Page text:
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Anvils In America Richard A. Postman

S&H $5.00

The first thing that catches your eye on opening the book is a beautiful color painting commissioned for the book called "The last anvil makers"; by Nathan Green. The book starts with your usual anvil basics illustrated by dozens of photos by the author (which; by the way; were well taken and reproduced with skill). Postman then goes on with a history of anvils and reproductions of hundreds of original anvil ads and fliers illustrated by even MORE of Postman's photos. He also reproduces important historical patents and patents for strange oddball anvil "systems" that may or may (more likely) not have been manufactured. There are numerous lists of makers marks and anvil stories collected by the author. The book also includes all kinds of anvil miscellany. Ads and trademarks using anvils; miniature advertising anvils and the hilarious Christmas card images created by Gill Fahrenwald; "Caught in a shower of anvils" and "Roasting marshmallows over an open anvil" There is also a smattering of vise; swage block and other forging/blacksmithing tools and equipment shown. This book description was excerpted from a review by David Poppke at Anvilfire.com. Please click on the link below to see the review in its entirety.

Anvils - History; Blacksmithing - History; Forging - History; Tools - history

Publisher Postma Pub. 1998. 552 pages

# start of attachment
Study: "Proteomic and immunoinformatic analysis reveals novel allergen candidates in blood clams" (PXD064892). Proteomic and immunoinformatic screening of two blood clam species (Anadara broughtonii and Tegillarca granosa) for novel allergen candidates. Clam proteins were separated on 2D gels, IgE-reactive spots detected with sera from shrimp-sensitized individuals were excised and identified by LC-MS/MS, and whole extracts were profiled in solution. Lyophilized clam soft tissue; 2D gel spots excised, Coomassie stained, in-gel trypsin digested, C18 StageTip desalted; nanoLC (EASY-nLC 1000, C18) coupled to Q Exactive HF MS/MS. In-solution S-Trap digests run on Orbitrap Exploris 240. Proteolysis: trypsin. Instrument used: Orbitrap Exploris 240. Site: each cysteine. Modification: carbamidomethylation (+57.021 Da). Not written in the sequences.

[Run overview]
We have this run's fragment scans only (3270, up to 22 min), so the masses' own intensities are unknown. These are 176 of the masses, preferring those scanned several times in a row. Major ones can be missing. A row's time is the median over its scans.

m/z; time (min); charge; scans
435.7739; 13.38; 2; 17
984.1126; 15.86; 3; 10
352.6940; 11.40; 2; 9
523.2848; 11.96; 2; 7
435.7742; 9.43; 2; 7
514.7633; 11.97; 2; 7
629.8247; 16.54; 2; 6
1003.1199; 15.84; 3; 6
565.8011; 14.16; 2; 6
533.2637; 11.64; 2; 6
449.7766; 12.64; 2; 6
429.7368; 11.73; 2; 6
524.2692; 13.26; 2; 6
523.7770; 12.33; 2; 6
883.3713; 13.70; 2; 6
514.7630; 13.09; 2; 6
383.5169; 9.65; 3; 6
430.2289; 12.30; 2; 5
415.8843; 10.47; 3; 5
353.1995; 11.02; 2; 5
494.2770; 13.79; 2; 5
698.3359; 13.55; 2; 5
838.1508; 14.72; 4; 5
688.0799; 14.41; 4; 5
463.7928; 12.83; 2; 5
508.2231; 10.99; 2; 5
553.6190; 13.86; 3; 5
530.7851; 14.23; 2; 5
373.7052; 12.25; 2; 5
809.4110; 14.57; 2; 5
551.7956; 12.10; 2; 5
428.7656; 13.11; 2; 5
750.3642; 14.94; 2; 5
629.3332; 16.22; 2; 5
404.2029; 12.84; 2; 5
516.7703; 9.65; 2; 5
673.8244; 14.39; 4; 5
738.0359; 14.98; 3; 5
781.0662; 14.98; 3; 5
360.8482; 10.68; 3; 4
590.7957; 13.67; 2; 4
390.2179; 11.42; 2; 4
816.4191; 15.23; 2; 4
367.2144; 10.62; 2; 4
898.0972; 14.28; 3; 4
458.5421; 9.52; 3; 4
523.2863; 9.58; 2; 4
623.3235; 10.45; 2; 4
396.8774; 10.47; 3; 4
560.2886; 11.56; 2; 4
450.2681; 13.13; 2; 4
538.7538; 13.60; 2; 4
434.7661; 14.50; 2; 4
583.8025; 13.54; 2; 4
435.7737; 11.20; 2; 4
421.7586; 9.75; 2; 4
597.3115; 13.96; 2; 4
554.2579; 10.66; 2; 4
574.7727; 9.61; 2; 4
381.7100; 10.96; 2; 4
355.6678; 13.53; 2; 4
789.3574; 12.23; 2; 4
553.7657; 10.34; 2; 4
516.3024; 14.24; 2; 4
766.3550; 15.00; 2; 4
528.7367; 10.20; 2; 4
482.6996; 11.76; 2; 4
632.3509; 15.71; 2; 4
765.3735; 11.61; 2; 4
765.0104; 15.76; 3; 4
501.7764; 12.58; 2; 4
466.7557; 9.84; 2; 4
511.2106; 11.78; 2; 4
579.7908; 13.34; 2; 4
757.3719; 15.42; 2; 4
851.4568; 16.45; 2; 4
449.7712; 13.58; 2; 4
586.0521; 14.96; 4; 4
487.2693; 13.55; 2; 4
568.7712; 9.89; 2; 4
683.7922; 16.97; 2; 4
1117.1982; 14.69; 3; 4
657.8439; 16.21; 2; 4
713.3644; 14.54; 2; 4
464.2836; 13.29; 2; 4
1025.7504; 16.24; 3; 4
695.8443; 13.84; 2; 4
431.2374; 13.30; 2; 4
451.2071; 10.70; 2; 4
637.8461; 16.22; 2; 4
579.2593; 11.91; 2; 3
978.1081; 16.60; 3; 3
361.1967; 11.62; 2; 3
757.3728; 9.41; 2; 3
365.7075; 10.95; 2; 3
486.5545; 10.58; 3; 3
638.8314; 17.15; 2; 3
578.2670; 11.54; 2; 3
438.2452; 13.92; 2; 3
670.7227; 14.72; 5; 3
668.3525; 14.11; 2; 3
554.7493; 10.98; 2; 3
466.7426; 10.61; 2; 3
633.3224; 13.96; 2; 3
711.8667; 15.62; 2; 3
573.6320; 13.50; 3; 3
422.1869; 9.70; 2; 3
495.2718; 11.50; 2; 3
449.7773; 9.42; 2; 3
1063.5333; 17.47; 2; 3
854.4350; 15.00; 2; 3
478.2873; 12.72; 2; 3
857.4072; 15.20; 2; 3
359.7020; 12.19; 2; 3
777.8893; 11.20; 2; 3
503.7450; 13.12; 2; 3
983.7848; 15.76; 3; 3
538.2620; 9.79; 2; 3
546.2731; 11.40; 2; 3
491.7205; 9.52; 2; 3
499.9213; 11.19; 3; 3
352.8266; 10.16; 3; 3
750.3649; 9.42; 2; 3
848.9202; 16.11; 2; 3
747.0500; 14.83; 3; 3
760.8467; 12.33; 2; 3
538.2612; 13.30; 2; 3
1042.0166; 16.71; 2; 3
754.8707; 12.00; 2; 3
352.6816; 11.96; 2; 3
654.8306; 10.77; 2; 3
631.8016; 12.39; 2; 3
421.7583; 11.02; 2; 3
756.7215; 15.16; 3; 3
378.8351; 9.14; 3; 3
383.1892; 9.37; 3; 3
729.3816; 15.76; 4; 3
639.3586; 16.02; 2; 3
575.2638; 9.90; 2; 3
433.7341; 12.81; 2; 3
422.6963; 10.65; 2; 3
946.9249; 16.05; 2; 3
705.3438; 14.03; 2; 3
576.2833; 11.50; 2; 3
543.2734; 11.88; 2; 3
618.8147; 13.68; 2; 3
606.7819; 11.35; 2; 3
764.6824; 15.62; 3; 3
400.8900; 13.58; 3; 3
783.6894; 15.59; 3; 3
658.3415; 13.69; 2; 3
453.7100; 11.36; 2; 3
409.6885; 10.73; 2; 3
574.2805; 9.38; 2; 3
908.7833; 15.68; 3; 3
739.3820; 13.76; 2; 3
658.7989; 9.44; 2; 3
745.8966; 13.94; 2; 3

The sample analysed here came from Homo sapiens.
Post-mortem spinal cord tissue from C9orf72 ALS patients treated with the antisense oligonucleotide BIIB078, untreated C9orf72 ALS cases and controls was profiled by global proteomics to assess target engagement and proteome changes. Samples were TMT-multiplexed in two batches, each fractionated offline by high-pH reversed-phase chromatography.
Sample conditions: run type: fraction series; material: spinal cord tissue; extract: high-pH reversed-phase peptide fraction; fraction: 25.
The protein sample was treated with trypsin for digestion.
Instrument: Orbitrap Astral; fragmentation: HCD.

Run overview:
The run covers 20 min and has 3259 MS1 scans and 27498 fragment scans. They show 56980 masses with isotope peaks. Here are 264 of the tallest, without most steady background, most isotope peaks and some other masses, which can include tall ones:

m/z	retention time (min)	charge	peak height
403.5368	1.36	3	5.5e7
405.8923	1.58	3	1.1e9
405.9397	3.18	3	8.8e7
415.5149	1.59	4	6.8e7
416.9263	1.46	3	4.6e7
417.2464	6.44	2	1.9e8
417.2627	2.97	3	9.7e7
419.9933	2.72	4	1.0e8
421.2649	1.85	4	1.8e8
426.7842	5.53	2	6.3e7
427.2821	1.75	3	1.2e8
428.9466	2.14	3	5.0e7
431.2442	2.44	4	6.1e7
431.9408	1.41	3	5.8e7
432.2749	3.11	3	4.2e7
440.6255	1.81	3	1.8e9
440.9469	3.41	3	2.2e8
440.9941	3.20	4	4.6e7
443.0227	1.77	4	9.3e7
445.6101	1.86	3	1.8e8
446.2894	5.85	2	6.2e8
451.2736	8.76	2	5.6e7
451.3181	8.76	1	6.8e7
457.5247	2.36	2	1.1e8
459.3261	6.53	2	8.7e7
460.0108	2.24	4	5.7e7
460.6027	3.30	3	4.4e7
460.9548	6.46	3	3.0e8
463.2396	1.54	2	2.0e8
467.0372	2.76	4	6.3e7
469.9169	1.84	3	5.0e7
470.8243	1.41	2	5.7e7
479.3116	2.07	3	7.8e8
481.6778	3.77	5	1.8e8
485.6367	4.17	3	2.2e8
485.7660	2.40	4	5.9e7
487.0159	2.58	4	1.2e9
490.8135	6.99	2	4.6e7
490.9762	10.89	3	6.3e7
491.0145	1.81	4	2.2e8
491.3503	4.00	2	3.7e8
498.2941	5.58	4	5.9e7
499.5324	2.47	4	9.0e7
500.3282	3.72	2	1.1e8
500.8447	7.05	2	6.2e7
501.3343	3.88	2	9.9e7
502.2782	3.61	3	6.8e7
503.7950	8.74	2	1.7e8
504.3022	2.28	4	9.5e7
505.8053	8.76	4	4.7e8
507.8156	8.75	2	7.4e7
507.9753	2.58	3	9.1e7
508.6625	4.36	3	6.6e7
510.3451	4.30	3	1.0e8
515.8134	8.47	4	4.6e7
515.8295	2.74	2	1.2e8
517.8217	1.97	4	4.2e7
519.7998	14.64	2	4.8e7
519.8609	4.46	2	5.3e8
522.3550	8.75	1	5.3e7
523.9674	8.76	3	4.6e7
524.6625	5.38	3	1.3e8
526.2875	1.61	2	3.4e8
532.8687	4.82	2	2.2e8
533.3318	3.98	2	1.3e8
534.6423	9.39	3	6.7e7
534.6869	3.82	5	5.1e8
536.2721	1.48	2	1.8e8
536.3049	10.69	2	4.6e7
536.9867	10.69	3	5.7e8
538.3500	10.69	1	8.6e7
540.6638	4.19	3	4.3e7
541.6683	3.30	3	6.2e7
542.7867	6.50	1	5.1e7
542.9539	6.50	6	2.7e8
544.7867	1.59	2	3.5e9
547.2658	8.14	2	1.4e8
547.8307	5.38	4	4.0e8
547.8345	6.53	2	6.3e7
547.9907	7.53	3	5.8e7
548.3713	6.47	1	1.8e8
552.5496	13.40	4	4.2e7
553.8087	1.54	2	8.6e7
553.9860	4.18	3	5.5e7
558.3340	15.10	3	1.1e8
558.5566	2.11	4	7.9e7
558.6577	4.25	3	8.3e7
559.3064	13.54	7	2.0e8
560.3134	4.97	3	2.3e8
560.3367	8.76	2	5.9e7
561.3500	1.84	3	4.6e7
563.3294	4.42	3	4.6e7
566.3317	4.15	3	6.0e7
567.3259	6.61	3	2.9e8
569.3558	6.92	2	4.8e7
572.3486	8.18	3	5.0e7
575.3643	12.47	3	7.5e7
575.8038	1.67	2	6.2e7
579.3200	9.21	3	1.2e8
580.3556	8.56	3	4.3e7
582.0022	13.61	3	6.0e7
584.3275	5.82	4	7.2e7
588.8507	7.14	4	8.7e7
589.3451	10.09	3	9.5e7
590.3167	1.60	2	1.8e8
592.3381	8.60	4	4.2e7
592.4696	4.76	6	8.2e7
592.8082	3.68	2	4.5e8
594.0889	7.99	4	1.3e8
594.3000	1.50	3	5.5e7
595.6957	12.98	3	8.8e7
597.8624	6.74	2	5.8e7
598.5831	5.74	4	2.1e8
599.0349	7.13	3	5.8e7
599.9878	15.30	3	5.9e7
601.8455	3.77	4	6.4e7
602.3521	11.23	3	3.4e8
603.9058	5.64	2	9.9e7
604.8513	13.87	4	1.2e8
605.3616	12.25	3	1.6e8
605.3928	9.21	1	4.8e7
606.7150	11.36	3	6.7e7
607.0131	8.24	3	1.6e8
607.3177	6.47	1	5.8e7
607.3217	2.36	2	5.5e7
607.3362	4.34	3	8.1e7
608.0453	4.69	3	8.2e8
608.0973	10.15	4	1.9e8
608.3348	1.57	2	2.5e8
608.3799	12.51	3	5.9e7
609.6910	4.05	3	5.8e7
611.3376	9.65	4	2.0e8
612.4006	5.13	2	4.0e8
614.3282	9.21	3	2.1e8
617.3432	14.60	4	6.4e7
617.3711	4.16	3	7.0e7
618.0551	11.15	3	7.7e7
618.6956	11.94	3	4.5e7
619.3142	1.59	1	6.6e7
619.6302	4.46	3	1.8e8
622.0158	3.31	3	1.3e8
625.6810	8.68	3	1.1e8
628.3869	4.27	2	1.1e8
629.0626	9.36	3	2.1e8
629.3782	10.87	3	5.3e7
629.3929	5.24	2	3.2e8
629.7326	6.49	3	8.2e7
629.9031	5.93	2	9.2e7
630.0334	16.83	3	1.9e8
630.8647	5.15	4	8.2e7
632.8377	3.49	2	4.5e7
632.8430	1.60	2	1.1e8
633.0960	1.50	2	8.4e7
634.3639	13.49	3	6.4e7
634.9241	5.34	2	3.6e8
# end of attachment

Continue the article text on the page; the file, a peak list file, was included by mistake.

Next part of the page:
Mousehole Forge Richard A. Postman; Hatfield; John; Hatfield; Julia

S&H $5.00

Between approximately 1800 and 1860 Mousehole Forge of Sheffield; England was the premier anvil maker of the world. Even after about 1860 when other English anvil makers; such as Joshua Wilkinson & Sons as well as numerous others were producing anvils by more modern methods and machinery; still Mousehole Forge retained a major share of the market; especially in America; continuing right into the 20th century. By that time there were only three manufacturers shipping anvils to the U.S. As far as I can tell Mousehole Forge outlasted every other anvil maker in England except Peter Wright & Sons. How could a small manufacturer restricted to about an acre of land with a forge shop having just 9;000 square feet; using primarily water power to drive their antiquated helve hammers and other equipment; compete so successfully? This is the story of this small company and their anvils.

Anvils - History; Forge shops - History; Forging - History

Publisher Postma Pub. 2003. 110 pages